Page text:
SAT (1st time): 740M + 660V = 1400
SAT (2nd time): 800M, 620V = 1420
GRE: 800Q + 770V = 1570And the back story is:
My hope for undergrad was to go to an average school for free and then hopefully go to a top grad pgm. One of the ugrad schools I was looking into was Villanova. I ended up getting free tuition to several comparable schools, but Villanova said that only students with at least 670 on both sections of the SAT were eligible for free tuition. We called them, shocked to hear that 10 points, one corny vocab word, could make that kind of difference in my plans, and we asked if having 800 on the math section would balance out having only 660 on the verbal... and their response was, "We get plenty of applicants meeting the 670+ criteria already, so we don't make exceptions."
So *** them, I didn't apply. But anyway, I decided that no BS like vocab and lame reading passages would ever get in my academic way again... and since my poor vocabulary had often been an obstalce for me when hearing ppl talk or whn reading assigned books, I made a consistent effort to learn a ton of words knowing it would help me in life. Also my reading and writing skills seemed to improve on their own. So that explains the anomalous verbal increase from my SAT to the GRE.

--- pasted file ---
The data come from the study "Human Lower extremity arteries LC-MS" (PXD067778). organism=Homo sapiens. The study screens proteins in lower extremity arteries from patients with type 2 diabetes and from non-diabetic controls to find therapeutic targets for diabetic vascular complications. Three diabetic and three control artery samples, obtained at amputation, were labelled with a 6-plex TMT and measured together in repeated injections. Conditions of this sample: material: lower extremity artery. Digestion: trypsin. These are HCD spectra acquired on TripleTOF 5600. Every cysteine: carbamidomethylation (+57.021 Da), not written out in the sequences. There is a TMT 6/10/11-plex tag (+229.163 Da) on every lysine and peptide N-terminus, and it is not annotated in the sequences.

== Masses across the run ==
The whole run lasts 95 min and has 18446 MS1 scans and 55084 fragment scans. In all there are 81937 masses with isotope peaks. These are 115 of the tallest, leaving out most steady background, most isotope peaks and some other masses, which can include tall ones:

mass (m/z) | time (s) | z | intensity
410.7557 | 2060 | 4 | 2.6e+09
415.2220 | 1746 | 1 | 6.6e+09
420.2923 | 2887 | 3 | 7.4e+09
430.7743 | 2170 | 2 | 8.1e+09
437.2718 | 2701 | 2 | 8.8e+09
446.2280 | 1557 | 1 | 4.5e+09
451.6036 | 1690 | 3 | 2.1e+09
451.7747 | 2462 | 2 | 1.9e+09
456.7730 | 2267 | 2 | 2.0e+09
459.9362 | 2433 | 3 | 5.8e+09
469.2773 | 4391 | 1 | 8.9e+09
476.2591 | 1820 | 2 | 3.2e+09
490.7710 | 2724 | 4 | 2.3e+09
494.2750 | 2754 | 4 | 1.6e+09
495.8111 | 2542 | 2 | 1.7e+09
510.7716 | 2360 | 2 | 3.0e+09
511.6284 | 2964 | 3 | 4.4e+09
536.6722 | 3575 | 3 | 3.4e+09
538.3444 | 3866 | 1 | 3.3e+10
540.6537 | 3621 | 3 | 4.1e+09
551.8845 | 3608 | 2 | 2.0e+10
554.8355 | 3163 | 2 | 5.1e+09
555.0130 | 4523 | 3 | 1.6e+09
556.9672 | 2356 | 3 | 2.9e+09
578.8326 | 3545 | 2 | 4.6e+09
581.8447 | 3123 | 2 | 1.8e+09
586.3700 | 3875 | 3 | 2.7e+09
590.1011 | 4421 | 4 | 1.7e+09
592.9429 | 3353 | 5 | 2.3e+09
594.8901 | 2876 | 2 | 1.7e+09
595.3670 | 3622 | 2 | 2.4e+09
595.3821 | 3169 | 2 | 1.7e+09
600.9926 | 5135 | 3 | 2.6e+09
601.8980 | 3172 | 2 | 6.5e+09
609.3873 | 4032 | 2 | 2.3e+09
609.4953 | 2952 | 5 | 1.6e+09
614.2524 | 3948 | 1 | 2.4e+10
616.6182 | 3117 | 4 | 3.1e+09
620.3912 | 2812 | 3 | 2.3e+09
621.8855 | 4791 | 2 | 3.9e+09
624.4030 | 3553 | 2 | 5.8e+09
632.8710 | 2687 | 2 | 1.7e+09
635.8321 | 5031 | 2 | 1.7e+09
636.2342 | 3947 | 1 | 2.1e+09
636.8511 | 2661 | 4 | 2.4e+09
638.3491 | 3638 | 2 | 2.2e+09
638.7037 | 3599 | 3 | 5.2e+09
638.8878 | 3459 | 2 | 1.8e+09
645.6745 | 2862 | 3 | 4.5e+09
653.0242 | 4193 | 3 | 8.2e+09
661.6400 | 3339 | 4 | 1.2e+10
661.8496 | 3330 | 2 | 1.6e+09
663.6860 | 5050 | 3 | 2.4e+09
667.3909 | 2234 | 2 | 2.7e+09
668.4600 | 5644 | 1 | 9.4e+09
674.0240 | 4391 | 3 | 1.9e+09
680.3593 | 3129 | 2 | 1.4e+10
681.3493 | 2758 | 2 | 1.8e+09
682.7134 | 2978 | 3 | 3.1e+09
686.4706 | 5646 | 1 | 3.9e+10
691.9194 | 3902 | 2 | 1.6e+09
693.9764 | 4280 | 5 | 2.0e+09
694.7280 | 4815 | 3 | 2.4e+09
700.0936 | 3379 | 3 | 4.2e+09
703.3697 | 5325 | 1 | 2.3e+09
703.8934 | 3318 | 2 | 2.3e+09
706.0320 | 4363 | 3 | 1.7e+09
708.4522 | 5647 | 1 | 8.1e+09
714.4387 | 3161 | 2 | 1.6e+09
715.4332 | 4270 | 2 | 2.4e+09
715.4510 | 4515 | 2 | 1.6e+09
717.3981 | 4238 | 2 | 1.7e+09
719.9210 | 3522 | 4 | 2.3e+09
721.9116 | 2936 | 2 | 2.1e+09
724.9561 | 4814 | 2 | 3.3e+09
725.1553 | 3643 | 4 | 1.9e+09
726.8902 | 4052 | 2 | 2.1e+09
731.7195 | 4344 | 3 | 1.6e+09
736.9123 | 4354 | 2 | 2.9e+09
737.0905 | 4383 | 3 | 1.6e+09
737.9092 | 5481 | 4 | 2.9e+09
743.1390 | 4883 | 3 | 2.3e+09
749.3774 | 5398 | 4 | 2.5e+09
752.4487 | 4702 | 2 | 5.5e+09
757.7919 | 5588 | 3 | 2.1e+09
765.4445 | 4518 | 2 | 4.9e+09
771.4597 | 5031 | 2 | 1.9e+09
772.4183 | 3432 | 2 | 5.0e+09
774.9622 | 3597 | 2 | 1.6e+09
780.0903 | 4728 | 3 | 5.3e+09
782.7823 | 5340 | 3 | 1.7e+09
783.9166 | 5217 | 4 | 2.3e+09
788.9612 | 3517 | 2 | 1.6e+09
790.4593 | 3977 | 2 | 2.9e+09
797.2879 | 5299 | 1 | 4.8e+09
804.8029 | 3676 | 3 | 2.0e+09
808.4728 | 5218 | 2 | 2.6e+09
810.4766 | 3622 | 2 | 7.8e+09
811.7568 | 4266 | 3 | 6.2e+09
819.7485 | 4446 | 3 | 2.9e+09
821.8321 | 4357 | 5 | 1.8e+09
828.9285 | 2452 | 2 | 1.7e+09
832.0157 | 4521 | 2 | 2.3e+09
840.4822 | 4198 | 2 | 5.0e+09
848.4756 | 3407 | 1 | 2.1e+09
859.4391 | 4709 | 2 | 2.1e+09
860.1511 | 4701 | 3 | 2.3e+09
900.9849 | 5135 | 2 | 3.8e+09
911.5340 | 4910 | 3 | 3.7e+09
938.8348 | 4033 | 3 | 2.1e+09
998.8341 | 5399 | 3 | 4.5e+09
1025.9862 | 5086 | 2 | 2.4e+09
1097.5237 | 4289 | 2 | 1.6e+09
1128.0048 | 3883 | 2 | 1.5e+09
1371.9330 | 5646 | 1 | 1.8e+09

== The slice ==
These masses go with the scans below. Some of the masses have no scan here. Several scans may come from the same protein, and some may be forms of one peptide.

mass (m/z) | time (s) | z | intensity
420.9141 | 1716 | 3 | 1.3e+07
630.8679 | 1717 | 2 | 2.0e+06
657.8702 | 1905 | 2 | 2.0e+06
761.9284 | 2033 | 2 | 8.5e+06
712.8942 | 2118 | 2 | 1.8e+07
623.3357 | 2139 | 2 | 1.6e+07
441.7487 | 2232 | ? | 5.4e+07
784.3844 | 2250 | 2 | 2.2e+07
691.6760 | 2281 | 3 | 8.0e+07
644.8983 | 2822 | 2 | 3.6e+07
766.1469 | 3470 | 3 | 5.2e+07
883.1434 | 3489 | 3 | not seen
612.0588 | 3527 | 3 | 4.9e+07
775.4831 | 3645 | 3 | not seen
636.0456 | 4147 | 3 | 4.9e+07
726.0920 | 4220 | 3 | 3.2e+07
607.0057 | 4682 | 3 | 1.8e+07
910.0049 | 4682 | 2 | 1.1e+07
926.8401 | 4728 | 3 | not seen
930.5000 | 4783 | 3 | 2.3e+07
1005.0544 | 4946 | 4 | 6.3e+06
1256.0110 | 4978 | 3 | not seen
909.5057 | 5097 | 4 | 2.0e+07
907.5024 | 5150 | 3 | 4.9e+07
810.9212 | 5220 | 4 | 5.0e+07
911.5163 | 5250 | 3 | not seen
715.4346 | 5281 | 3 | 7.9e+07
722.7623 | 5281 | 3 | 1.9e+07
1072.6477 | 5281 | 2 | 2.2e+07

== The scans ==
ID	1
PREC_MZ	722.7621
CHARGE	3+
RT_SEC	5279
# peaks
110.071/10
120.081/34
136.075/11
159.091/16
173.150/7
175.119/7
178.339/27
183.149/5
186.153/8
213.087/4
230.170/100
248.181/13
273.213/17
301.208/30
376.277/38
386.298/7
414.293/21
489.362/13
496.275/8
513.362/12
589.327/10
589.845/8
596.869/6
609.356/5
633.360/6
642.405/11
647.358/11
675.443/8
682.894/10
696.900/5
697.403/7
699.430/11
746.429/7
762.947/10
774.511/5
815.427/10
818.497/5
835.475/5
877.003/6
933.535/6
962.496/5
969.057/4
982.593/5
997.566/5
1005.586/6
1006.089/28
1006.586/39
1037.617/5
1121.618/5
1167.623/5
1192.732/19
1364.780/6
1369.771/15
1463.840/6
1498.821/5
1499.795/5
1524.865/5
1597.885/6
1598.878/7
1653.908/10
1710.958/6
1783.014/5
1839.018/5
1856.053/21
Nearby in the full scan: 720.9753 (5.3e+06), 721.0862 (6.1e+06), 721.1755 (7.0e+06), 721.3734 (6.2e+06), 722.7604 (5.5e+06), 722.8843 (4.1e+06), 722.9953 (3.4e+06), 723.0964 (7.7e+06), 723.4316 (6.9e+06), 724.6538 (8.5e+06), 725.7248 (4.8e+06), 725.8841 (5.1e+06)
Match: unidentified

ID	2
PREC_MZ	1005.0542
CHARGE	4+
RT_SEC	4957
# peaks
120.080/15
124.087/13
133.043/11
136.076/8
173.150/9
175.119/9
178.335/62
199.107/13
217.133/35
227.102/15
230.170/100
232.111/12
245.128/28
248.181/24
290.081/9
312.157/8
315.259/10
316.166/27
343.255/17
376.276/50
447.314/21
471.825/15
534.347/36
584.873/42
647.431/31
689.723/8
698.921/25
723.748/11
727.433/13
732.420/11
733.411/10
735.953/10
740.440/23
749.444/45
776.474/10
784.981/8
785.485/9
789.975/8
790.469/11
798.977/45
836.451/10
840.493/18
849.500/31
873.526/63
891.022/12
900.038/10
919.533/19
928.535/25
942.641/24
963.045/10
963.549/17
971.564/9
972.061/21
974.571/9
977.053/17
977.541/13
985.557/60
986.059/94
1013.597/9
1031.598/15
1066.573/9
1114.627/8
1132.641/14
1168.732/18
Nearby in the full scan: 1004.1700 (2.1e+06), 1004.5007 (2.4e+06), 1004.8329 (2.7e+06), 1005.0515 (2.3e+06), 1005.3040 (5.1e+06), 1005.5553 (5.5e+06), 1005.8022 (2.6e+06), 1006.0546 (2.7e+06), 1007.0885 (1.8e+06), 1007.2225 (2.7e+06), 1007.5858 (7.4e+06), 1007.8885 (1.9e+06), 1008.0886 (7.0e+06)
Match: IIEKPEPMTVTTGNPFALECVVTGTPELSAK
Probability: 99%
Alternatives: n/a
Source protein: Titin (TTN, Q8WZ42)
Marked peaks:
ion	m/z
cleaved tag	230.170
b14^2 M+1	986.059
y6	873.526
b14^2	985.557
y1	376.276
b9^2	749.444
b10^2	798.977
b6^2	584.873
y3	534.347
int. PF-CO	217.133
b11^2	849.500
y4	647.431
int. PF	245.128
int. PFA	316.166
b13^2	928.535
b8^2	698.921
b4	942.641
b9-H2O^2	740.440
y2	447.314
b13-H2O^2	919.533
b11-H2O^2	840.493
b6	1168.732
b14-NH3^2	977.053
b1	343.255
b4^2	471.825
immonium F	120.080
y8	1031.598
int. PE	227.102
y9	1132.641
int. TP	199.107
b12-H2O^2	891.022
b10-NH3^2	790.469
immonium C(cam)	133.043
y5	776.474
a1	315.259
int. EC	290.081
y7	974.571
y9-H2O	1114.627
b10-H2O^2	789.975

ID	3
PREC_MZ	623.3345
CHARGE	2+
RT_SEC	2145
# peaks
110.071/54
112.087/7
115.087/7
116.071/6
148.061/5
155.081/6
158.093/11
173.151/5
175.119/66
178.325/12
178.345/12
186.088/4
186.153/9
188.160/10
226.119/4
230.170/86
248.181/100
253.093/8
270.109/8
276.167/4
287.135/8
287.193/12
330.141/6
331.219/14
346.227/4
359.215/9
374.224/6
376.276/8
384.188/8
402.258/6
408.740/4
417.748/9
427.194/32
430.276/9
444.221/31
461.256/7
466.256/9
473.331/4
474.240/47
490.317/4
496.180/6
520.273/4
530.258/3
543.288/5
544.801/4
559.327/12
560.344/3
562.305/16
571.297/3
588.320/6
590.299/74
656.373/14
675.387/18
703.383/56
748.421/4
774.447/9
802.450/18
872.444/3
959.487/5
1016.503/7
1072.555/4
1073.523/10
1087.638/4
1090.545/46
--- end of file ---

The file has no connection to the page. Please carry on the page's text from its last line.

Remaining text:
As for the SAT predicting the GRE, it's probably a better predictor than anything else, but it's by no means reliable. The SAT isn't even a good predictor of the SAT... Even though my two scores were similar, note how my math score went up 60 and my verbal down 40... I could just as easily gotten 800+660 one time and 740+620 the other.
G01 wrote:My verbal and math scores actually reversed between the tests, giving my a score that was almost the same (minus writing section):
SAT: Math-610 Verbal-700 Total-1310
GRE: Math-730 Verbal-560 Total-1290
Only a 20 point difference. I guess the SAT is indeed a good predictor of the GRE.
The same goes for G01. I disagree that your case shows the SAT predicts the GRE well. Look how drastically your math went up and your verbal went down. It's just a coincidence that those differences balanced out in the total. The fact that the individual sections of the SAT and GRE are so variable means the test itself is inconsistent, and thus one test can't be a good predictor of the other or of itself if taken a second time.Edit:
Indeed, cato88 below has a good point. I got 3 SAT math questions wrong the first time and got 740... and I had to get all of them right for an 800 the second time. These tests are highly fickle in the 700+ region where each question counts so much, but perhaps they are more consistent in the 400-600 range.